Monstress Vol. 1 Awakening

While working on my thesis and discussing the lack of Asian American superheroes in mainstream comics, and in turn, the gap that still exists among female and male superheroes, my professor recommended Monstress to me. After taking many courses with her, I knew that she would not steer me wrong so I picked up a copy – yet I did not get a chance to sit down and read it until two nights ago. Continue reading

Steven Universe Vol.2

I am not an artist nor do I have any desire to ever pursue a career in which drawing of any type is involved. This is not because I frown upon the career, rather it is quite the opposite. I could only dream of drawing an image that actually depicted what I attempted it to – you know, instead of drawing an elephant and having it mistaken for a drawing of a tree and then going along with it because it is so much easier than admitting to the failure of a drawing. So then I become known as the girl who can draw trees insanely well – to the point that a well-known art magazine contacts me to draw them a picture, but when I try to draw the tree again, it ends up looking like an elephant and then everyone discovers that my life is a sham. The point of this is, I cannot draw. Because of this, I always feel guilty when I judge any type of artwork – who am I to criticize someone over what I cannot even do? That’s like someone who cannot even sing judging someone else’s singing. I was grappling with this concern during the first volume; however, after finishing the second volume, I have to admit, I am not a fan of Coleman Engle’s chosen art style for the series: Continue reading

Steven Universe Vol.1

Steven Universe has gradually earned the prestigious title of my favorite cartoon. From the animation and character designs to its quirkiness and often emotional depth, the series has managed to tug at my heart strings and constantly leaving me in an unsatisfied state. Not unsatisfied like a Yelp review complaining about customer service, but unsatisfied as in the feeling you get after getting off of a roller coaster that you waited on line for over an hour to ride – you just want more. With this feeling intensifying, I decided to check out the comic. To be honest, I was not sure what to expect from the comic – I figured that it would be short stories revolving around the Crystal Gems, and part of me hoped that it would reveal some answers to the many questions that I had, but this was not the case. Continue reading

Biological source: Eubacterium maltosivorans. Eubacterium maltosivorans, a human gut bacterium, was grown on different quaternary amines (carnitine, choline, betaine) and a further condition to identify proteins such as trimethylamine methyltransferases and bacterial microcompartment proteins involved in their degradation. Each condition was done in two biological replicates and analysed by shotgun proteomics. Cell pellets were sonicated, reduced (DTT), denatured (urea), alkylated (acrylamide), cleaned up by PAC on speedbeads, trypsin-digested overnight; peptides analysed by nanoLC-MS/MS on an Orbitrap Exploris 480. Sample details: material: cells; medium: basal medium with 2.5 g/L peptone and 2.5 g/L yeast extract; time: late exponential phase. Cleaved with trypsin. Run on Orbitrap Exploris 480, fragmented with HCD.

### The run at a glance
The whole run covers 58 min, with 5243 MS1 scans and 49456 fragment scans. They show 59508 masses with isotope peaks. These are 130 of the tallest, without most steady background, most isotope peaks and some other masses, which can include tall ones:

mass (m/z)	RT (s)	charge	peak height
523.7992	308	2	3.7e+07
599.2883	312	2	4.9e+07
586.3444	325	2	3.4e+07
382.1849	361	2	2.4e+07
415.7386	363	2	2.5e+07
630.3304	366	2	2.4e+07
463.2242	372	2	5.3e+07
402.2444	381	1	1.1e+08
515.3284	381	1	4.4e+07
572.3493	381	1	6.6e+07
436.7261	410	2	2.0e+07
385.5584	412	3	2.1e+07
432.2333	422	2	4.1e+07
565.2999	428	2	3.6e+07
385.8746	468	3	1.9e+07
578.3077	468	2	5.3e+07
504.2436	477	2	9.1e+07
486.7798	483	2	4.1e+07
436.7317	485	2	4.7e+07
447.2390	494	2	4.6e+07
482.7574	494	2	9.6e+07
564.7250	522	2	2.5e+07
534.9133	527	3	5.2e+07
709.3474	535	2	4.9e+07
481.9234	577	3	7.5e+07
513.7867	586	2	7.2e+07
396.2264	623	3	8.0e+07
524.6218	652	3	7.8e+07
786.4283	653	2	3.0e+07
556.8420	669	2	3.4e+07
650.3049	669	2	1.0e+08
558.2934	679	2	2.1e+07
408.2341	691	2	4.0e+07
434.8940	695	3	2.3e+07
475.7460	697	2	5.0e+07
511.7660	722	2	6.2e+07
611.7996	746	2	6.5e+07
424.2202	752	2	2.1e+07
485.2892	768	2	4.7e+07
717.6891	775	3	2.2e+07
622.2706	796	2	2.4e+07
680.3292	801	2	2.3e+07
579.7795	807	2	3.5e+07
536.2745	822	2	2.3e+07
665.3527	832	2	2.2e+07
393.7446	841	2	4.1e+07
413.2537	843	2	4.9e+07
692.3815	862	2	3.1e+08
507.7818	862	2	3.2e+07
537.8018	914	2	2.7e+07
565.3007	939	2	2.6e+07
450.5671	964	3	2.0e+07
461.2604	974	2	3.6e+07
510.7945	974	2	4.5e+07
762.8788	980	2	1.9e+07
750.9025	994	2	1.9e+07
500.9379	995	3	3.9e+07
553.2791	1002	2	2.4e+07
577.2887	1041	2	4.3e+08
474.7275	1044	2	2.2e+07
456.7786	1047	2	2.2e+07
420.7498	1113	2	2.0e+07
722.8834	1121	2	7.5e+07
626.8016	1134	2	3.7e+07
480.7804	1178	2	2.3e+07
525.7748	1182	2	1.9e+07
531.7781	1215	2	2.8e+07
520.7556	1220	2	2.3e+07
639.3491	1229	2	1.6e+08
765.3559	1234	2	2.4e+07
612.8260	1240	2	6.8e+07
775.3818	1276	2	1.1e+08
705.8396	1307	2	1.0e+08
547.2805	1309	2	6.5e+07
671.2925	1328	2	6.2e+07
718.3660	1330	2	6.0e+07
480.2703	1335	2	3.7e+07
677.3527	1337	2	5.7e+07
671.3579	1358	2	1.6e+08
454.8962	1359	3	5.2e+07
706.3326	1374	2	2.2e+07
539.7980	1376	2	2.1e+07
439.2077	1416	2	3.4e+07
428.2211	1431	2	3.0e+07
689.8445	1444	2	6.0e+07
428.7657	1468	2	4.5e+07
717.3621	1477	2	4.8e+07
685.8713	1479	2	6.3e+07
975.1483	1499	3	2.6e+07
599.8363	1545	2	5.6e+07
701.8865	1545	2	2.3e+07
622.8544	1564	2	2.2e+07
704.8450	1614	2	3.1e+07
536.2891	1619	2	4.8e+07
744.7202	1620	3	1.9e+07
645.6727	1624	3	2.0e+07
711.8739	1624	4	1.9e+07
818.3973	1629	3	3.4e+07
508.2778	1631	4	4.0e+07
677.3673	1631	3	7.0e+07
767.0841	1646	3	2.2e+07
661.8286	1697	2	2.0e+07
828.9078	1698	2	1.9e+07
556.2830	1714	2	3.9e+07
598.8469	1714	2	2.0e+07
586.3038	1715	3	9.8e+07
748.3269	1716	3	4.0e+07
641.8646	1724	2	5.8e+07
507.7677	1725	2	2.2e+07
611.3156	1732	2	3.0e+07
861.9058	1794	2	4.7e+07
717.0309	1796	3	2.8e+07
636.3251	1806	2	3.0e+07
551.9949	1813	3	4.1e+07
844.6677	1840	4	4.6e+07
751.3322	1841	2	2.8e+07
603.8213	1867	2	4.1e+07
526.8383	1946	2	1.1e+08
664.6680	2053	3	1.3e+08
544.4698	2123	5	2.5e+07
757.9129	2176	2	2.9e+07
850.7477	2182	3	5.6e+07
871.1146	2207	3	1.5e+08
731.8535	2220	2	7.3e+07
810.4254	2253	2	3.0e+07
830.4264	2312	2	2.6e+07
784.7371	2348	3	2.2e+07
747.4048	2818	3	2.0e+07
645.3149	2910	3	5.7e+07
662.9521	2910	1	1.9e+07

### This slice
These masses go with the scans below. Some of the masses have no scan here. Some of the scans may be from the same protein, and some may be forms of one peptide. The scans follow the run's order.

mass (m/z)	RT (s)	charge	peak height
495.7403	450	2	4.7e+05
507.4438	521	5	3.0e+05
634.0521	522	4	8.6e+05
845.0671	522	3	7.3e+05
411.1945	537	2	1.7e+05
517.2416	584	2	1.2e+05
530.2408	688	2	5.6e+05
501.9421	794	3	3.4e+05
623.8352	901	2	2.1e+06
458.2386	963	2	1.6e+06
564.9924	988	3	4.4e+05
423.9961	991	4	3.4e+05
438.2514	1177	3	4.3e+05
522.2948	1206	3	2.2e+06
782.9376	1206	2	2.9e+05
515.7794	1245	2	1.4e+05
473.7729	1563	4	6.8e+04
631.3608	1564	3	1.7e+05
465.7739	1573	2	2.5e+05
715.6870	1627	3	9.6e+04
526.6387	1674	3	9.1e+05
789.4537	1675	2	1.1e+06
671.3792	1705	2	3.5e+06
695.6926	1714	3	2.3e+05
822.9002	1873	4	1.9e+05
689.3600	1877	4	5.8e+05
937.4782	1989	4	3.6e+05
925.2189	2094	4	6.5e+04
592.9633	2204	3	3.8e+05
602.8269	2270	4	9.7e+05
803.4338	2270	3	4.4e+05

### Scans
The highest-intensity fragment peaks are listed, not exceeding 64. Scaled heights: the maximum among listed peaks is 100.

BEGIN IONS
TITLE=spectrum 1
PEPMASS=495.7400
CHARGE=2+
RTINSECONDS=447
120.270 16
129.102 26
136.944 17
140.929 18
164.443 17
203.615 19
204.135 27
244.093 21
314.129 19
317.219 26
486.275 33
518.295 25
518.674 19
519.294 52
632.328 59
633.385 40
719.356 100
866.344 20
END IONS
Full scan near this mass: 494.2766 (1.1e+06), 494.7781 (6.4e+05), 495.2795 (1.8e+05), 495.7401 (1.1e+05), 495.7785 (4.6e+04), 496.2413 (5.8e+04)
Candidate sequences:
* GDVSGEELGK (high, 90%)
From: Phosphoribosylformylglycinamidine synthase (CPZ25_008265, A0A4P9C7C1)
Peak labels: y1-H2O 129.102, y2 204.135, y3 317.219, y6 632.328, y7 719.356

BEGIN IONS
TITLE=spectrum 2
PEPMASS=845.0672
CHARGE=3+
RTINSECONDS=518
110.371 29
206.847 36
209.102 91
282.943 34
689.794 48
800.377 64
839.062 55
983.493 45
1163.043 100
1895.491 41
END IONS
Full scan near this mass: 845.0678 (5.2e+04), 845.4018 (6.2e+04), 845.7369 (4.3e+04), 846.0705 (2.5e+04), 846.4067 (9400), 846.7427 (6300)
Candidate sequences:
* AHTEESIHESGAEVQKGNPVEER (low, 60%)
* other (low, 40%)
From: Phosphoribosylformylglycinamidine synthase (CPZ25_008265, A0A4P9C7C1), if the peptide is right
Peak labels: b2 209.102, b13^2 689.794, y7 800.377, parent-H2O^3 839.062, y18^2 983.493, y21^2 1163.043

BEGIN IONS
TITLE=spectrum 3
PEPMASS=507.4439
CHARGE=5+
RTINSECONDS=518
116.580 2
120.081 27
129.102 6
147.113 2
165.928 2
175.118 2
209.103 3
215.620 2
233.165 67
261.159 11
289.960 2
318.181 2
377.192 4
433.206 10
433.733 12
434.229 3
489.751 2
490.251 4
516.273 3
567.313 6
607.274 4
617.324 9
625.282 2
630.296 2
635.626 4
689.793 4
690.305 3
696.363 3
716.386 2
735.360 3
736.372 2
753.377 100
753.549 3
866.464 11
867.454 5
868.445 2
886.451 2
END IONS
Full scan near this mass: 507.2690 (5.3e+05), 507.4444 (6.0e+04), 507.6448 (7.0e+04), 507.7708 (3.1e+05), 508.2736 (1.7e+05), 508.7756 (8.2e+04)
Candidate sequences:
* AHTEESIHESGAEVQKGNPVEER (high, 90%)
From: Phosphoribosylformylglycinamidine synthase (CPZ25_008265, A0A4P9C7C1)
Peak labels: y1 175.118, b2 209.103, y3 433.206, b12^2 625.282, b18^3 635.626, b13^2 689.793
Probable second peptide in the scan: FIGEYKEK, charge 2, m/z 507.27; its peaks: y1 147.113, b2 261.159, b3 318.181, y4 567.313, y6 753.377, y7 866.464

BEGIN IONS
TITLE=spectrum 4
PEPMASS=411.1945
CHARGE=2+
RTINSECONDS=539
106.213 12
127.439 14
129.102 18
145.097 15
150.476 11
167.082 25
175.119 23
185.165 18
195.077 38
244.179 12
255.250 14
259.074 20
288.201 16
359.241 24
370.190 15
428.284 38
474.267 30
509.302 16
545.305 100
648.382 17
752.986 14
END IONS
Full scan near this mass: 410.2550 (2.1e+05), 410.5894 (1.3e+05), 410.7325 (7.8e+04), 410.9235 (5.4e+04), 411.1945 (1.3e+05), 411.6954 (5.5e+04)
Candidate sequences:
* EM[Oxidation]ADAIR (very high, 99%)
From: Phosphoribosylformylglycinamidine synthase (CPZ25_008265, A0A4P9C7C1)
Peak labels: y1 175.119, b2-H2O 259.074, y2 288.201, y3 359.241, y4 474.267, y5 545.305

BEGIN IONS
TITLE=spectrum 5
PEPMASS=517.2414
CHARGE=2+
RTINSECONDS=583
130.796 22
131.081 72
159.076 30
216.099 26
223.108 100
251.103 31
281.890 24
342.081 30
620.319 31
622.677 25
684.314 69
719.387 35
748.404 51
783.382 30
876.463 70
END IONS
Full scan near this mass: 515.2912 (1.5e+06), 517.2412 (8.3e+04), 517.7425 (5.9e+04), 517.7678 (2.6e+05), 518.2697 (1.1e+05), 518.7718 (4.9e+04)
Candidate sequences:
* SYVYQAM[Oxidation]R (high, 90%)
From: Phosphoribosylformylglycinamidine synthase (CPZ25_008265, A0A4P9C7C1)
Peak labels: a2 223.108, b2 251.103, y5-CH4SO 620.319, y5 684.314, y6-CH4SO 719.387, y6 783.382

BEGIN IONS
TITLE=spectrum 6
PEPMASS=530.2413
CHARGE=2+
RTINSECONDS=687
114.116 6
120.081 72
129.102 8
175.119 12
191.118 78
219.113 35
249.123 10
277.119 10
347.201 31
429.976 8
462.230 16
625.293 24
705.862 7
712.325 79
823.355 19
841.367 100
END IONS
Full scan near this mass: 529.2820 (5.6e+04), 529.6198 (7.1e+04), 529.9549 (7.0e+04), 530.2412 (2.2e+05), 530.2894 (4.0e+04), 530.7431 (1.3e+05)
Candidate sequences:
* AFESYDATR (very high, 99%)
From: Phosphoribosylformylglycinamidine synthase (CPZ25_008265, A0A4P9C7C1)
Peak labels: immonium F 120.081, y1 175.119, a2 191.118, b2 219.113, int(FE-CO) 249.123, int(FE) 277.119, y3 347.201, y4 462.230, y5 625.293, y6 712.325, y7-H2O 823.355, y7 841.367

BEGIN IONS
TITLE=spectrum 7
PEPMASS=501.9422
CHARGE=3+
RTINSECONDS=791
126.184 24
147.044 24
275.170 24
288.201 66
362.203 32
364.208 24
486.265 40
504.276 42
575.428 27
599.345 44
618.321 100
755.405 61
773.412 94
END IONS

Birds of Prey Vol. 2

As I finish the final page, I close the book and look at the back cover: “Breaking Heart and Busting Heads!” C’mon! I know that I am not the only person who immediately thinks of another word that could stand in place for “Heads!” Whether this was the publisher’s intention, I will never know, therefore I will turn my attention to what I do know – the inside pages. Continue reading

Birds of Prey Vol. 1

Minor Disclaimer: Before reading this book, I thought that I had a copy of a recent rendition of Birds of Prey – yet after completing this book and looking a bit more into it, I discovered that this is merely a reprint of the 1999 series. This does not change the dynamics of the comic much, but it drastically affects me as an avid comic book reader whom constantly searches for progress in the industry. Therefore, forgive me if my criticism reads as harsh as I have higher expectations for representation of women in today’s comics (although still problematic) than I do for the late 90’s.

After becoming paralyzed from the waist-down because of the Joker, Barbara Gordon (Batgirl) becomes Oracle and partners with ex-Justice Leaguer, Dinah Lance (Black Canary). Using an ear piece, Oracle aids and instructs Black Canary on various missions. Continue reading